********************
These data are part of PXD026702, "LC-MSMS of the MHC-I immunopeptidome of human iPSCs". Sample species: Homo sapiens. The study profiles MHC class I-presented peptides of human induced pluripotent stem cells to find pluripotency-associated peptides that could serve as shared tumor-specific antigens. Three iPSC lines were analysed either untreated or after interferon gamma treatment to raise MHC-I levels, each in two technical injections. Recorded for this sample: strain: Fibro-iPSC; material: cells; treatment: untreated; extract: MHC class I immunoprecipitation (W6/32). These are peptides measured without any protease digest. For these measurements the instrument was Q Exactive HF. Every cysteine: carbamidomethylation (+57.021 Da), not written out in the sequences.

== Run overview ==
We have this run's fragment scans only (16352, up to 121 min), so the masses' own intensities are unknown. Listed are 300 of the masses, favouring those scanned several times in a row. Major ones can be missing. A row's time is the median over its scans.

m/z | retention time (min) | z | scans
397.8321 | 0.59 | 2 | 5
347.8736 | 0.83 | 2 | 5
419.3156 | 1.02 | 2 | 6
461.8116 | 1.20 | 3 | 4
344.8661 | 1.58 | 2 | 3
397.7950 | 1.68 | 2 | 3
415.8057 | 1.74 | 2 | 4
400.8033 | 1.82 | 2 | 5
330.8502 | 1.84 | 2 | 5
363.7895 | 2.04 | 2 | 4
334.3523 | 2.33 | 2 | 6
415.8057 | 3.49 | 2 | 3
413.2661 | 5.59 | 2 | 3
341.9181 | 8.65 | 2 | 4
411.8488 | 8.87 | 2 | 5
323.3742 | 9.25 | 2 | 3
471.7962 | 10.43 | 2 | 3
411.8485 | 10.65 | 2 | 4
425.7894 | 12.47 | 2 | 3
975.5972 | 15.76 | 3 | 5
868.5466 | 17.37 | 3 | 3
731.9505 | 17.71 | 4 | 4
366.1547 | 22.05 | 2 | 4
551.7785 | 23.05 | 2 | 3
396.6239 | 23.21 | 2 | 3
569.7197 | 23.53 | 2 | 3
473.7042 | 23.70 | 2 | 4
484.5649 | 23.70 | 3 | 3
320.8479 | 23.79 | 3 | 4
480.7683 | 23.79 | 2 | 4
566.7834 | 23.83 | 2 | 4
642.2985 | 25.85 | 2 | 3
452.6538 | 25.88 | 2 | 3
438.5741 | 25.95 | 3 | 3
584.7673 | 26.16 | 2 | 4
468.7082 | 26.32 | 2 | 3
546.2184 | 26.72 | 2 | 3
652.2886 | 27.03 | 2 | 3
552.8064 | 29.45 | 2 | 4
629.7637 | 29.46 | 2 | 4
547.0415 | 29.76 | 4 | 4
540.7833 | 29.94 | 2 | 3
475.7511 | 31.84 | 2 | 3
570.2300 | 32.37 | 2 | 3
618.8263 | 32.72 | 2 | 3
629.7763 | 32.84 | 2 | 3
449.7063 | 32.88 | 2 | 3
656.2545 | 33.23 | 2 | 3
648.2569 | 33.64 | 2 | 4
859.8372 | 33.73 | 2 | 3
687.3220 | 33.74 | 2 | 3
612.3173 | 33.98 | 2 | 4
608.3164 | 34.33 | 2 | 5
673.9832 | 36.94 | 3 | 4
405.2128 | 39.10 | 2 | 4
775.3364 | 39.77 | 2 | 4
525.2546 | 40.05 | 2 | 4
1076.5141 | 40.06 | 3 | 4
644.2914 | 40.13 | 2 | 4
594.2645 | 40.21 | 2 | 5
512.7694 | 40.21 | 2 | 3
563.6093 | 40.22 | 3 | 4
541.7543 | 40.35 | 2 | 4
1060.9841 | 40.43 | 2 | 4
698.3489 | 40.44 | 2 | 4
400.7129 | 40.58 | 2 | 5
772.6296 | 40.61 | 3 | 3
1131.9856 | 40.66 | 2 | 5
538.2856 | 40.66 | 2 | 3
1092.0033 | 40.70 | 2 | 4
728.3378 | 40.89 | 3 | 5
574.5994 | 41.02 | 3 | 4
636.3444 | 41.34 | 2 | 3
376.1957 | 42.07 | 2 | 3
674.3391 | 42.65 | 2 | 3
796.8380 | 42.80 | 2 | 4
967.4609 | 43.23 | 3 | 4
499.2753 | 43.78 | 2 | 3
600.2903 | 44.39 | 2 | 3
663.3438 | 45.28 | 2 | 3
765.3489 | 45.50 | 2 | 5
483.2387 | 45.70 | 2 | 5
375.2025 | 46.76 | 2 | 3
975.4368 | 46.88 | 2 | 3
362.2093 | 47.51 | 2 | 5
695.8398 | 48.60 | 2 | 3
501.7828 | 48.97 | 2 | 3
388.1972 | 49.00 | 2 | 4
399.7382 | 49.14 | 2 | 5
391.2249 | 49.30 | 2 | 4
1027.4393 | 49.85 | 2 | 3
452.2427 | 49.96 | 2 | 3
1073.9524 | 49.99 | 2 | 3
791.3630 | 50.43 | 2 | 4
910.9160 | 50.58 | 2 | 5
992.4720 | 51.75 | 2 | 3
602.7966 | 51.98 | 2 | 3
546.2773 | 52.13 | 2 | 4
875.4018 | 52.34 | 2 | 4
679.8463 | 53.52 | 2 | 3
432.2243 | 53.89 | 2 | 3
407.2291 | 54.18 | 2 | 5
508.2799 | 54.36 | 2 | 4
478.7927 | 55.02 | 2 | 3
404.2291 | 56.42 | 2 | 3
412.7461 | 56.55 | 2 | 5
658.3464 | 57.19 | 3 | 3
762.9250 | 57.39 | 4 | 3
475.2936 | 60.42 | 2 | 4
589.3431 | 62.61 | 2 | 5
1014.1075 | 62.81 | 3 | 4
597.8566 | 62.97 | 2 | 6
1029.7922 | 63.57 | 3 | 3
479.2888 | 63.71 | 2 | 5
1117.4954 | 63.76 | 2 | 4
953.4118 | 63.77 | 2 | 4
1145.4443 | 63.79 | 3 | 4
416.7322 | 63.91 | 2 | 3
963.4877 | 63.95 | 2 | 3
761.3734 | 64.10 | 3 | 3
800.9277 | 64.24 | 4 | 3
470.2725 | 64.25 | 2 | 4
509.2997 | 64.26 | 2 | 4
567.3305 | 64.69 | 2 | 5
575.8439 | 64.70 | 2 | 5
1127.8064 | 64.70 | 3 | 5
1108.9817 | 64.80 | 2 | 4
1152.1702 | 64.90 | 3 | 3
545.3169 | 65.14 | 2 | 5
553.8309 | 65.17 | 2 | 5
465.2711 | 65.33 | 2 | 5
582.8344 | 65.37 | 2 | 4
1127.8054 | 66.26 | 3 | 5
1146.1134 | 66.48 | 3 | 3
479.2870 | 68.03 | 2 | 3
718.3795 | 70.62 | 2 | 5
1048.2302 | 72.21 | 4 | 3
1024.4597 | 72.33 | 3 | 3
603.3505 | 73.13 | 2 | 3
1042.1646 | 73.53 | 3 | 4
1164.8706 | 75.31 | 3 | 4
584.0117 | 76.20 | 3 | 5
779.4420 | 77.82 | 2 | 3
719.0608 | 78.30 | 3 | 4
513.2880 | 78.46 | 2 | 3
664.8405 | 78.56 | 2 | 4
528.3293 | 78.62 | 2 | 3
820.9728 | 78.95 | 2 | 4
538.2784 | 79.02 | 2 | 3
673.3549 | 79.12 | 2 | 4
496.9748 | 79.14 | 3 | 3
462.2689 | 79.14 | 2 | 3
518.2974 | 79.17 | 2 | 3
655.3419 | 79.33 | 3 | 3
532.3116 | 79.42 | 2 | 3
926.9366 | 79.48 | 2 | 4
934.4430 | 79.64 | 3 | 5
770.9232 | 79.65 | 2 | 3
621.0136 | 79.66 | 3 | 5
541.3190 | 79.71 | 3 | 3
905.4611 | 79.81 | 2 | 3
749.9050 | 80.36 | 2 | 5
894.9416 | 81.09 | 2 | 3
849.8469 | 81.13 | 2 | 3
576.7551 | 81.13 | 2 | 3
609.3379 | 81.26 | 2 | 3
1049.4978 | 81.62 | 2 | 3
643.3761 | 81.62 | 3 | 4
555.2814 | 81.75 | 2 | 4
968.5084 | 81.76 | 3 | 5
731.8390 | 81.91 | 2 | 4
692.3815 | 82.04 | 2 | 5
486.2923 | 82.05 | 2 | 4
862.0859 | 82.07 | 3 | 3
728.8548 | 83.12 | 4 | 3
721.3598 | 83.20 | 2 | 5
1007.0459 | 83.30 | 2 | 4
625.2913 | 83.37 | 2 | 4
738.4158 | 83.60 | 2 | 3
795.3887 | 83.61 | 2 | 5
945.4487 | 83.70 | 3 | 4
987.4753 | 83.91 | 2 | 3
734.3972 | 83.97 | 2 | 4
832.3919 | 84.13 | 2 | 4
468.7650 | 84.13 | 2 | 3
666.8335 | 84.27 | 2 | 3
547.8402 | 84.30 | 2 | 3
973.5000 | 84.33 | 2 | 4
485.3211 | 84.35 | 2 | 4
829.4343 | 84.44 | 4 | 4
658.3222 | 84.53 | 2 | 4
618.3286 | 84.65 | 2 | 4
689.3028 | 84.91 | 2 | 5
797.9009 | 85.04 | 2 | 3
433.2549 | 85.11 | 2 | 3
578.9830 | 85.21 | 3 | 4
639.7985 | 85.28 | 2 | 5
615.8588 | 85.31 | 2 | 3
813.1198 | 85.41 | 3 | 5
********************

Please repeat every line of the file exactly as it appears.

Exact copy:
These data are part of PXD026702, "LC-MSMS of the MHC-I immunopeptidome of human iPSCs". Sample species: Homo sapiens. The study profiles MHC class I-presented peptides of human induced pluripotent stem cells to find pluripotency-associated peptides that could serve as shared tumor-specific antigens. Three iPSC lines were analysed either untreated or after interferon gamma treatment to raise MHC-I levels, each in two technical injections. Recorded for this sample: strain: Fibro-iPSC; material: cells; treatment: untreated; extract: MHC class I immunoprecipitation (W6/32). These are peptides measured without any protease digest. For these measurements the instrument was Q Exactive HF. Every cysteine: carbamidomethylation (+57.021 Da), not written out in the sequences.

== Run overview ==
We have this run's fragment scans only (16352, up to 121 min), so the masses' own intensities are unknown. Listed are 300 of the masses, favouring those scanned several times in a row. Major ones can be missing. A row's time is the median over its scans.

m/z | retention time (min) | z | scans
397.8321 | 0.59 | 2 | 5
347.8736 | 0.83 | 2 | 5
419.3156 | 1.02 | 2 | 6
461.8116 | 1.20 | 3 | 4
344.8661 | 1.58 | 2 | 3
397.7950 | 1.68 | 2 | 3
415.8057 | 1.74 | 2 | 4
400.8033 | 1.82 | 2 | 5
330.8502 | 1.84 | 2 | 5
363.7895 | 2.04 | 2 | 4
334.3523 | 2.33 | 2 | 6
415.8057 | 3.49 | 2 | 3
413.2661 | 5.59 | 2 | 3
341.9181 | 8.65 | 2 | 4
411.8488 | 8.87 | 2 | 5
323.3742 | 9.25 | 2 | 3
471.7962 | 10.43 | 2 | 3
411.8485 | 10.65 | 2 | 4
425.7894 | 12.47 | 2 | 3
975.5972 | 15.76 | 3 | 5
868.5466 | 17.37 | 3 | 3
731.9505 | 17.71 | 4 | 4
366.1547 | 22.05 | 2 | 4
551.7785 | 23.05 | 2 | 3
396.6239 | 23.21 | 2 | 3
569.7197 | 23.53 | 2 | 3
473.7042 | 23.70 | 2 | 4
484.5649 | 23.70 | 3 | 3
320.8479 | 23.79 | 3 | 4
480.7683 | 23.79 | 2 | 4
566.7834 | 23.83 | 2 | 4
642.2985 | 25.85 | 2 | 3
452.6538 | 25.88 | 2 | 3
438.5741 | 25.95 | 3 | 3
584.7673 | 26.16 | 2 | 4
468.7082 | 26.32 | 2 | 3
546.2184 | 26.72 | 2 | 3
652.2886 | 27.03 | 2 | 3
552.8064 | 29.45 | 2 | 4
629.7637 | 29.46 | 2 | 4
547.0415 | 29.76 | 4 | 4
540.7833 | 29.94 | 2 | 3
475.7511 | 31.84 | 2 | 3
570.2300 | 32.37 | 2 | 3
618.8263 | 32.72 | 2 | 3
629.7763 | 32.84 | 2 | 3
449.7063 | 32.88 | 2 | 3
656.2545 | 33.23 | 2 | 3
648.2569 | 33.64 | 2 | 4
859.8372 | 33.73 | 2 | 3
687.3220 | 33.74 | 2 | 3
612.3173 | 33.98 | 2 | 4
608.3164 | 34.33 | 2 | 5
673.9832 | 36.94 | 3 | 4
405.2128 | 39.10 | 2 | 4
775.3364 | 39.77 | 2 | 4
525.2546 | 40.05 | 2 | 4
1076.5141 | 40.06 | 3 | 4
644.2914 | 40.13 | 2 | 4
594.2645 | 40.21 | 2 | 5
512.7694 | 40.21 | 2 | 3
563.6093 | 40.22 | 3 | 4
541.7543 | 40.35 | 2 | 4
1060.9841 | 40.43 | 2 | 4
698.3489 | 40.44 | 2 | 4
400.7129 | 40.58 | 2 | 5
772.6296 | 40.61 | 3 | 3
1131.9856 | 40.66 | 2 | 5
538.2856 | 40.66 | 2 | 3
1092.0033 | 40.70 | 2 | 4
728.3378 | 40.89 | 3 | 5
574.5994 | 41.02 | 3 | 4
636.3444 | 41.34 | 2 | 3
376.1957 | 42.07 | 2 | 3
674.3391 | 42.65 | 2 | 3
796.8380 | 42.80 | 2 | 4
967.4609 | 43.23 | 3 | 4
499.2753 | 43.78 | 2 | 3
600.2903 | 44.39 | 2 | 3
663.3438 | 45.28 | 2 | 3
765.3489 | 45.50 | 2 | 5
483.2387 | 45.70 | 2 | 5
375.2025 | 46.76 | 2 | 3
975.4368 | 46.88 | 2 | 3
362.2093 | 47.51 | 2 | 5
695.8398 | 48.60 | 2 | 3
501.7828 | 48.97 | 2 | 3
388.1972 | 49.00 | 2 | 4
399.7382 | 49.14 | 2 | 5
391.2249 | 49.30 | 2 | 4
1027.4393 | 49.85 | 2 | 3
452.2427 | 49.96 | 2 | 3
1073.9524 | 49.99 | 2 | 3
791.3630 | 50.43 | 2 | 4
910.9160 | 50.58 | 2 | 5
992.4720 | 51.75 | 2 | 3
602.7966 | 51.98 | 2 | 3
546.2773 | 52.13 | 2 | 4
875.4018 | 52.34 | 2 | 4
679.8463 | 53.52 | 2 | 3
432.2243 | 53.89 | 2 | 3
407.2291 | 54.18 | 2 | 5
508.2799 | 54.36 | 2 | 4
478.7927 | 55.02 | 2 | 3
404.2291 | 56.42 | 2 | 3
412.7461 | 56.55 | 2 | 5
658.3464 | 57.19 | 3 | 3
762.9250 | 57.39 | 4 | 3
475.2936 | 60.42 | 2 | 4
589.3431 | 62.61 | 2 | 5
1014.1075 | 62.81 | 3 | 4
597.8566 | 62.97 | 2 | 6
1029.7922 | 63.57 | 3 | 3
479.2888 | 63.71 | 2 | 5
1117.4954 | 63.76 | 2 | 4
953.4118 | 63.77 | 2 | 4
1145.4443 | 63.79 | 3 | 4
416.7322 | 63.91 | 2 | 3
963.4877 | 63.95 | 2 | 3
761.3734 | 64.10 | 3 | 3
800.9277 | 64.24 | 4 | 3
470.2725 | 64.25 | 2 | 4
509.2997 | 64.26 | 2 | 4
567.3305 | 64.69 | 2 | 5
575.8439 | 64.70 | 2 | 5
1127.8064 | 64.70 | 3 | 5
1108.9817 | 64.80 | 2 | 4
1152.1702 | 64.90 | 3 | 3
545.3169 | 65.14 | 2 | 5
553.8309 | 65.17 | 2 | 5
465.2711 | 65.33 | 2 | 5
582.8344 | 65.37 | 2 | 4
1127.8054 | 66.26 | 3 | 5
1146.1134 | 66.48 | 3 | 3
479.2870 | 68.03 | 2 | 3
718.3795 | 70.62 | 2 | 5
1048.2302 | 72.21 | 4 | 3
1024.4597 | 72.33 | 3 | 3
603.3505 | 73.13 | 2 | 3
1042.1646 | 73.53 | 3 | 4
1164.8706 | 75.31 | 3 | 4
584.0117 | 76.20 | 3 | 5
779.4420 | 77.82 | 2 | 3
719.0608 | 78.30 | 3 | 4
513.2880 | 78.46 | 2 | 3
664.8405 | 78.56 | 2 | 4
528.3293 | 78.62 | 2 | 3
820.9728 | 78.95 | 2 | 4
538.2784 | 79.02 | 2 | 3
673.3549 | 79.12 | 2 | 4
496.9748 | 79.14 | 3 | 3
462.2689 | 79.14 | 2 | 3
518.2974 | 79.17 | 2 | 3
655.3419 | 79.33 | 3 | 3
532.3116 | 79.42 | 2 | 3
926.9366 | 79.48 | 2 | 4
934.4430 | 79.64 | 3 | 5
770.9232 | 79.65 | 2 | 3
621.0136 | 79.66 | 3 | 5
541.3190 | 79.71 | 3 | 3
905.4611 | 79.81 | 2 | 3
749.9050 | 80.36 | 2 | 5
894.9416 | 81.09 | 2 | 3
849.8469 | 81.13 | 2 | 3
576.7551 | 81.13 | 2 | 3
609.3379 | 81.26 | 2 | 3
1049.4978 | 81.62 | 2 | 3
643.3761 | 81.62 | 3 | 4
555.2814 | 81.75 | 2 | 4
968.5084 | 81.76 | 3 | 5
731.8390 | 81.91 | 2 | 4
692.3815 | 82.04 | 2 | 5
486.2923 | 82.05 | 2 | 4
862.0859 | 82.07 | 3 | 3
728.8548 | 83.12 | 4 | 3
721.3598 | 83.20 | 2 | 5
1007.0459 | 83.30 | 2 | 4
625.2913 | 83.37 | 2 | 4
738.4158 | 83.60 | 2 | 3
795.3887 | 83.61 | 2 | 5
945.4487 | 83.70 | 3 | 4
987.4753 | 83.91 | 2 | 3
734.3972 | 83.97 | 2 | 4
832.3919 | 84.13 | 2 | 4
468.7650 | 84.13 | 2 | 3
666.8335 | 84.27 | 2 | 3
547.8402 | 84.30 | 2 | 3
973.5000 | 84.33 | 2 | 4
485.3211 | 84.35 | 2 | 4
829.4343 | 84.44 | 4 | 4
658.3222 | 84.53 | 2 | 4
618.3286 | 84.65 | 2 | 4
689.3028 | 84.91 | 2 | 5
797.9009 | 85.04 | 2 | 3
433.2549 | 85.11 | 2 | 3
578.9830 | 85.21 | 3 | 4
639.7985 | 85.28 | 2 | 5
615.8588 | 85.31 | 2 | 3
813.1198 | 85.41 | 3 | 5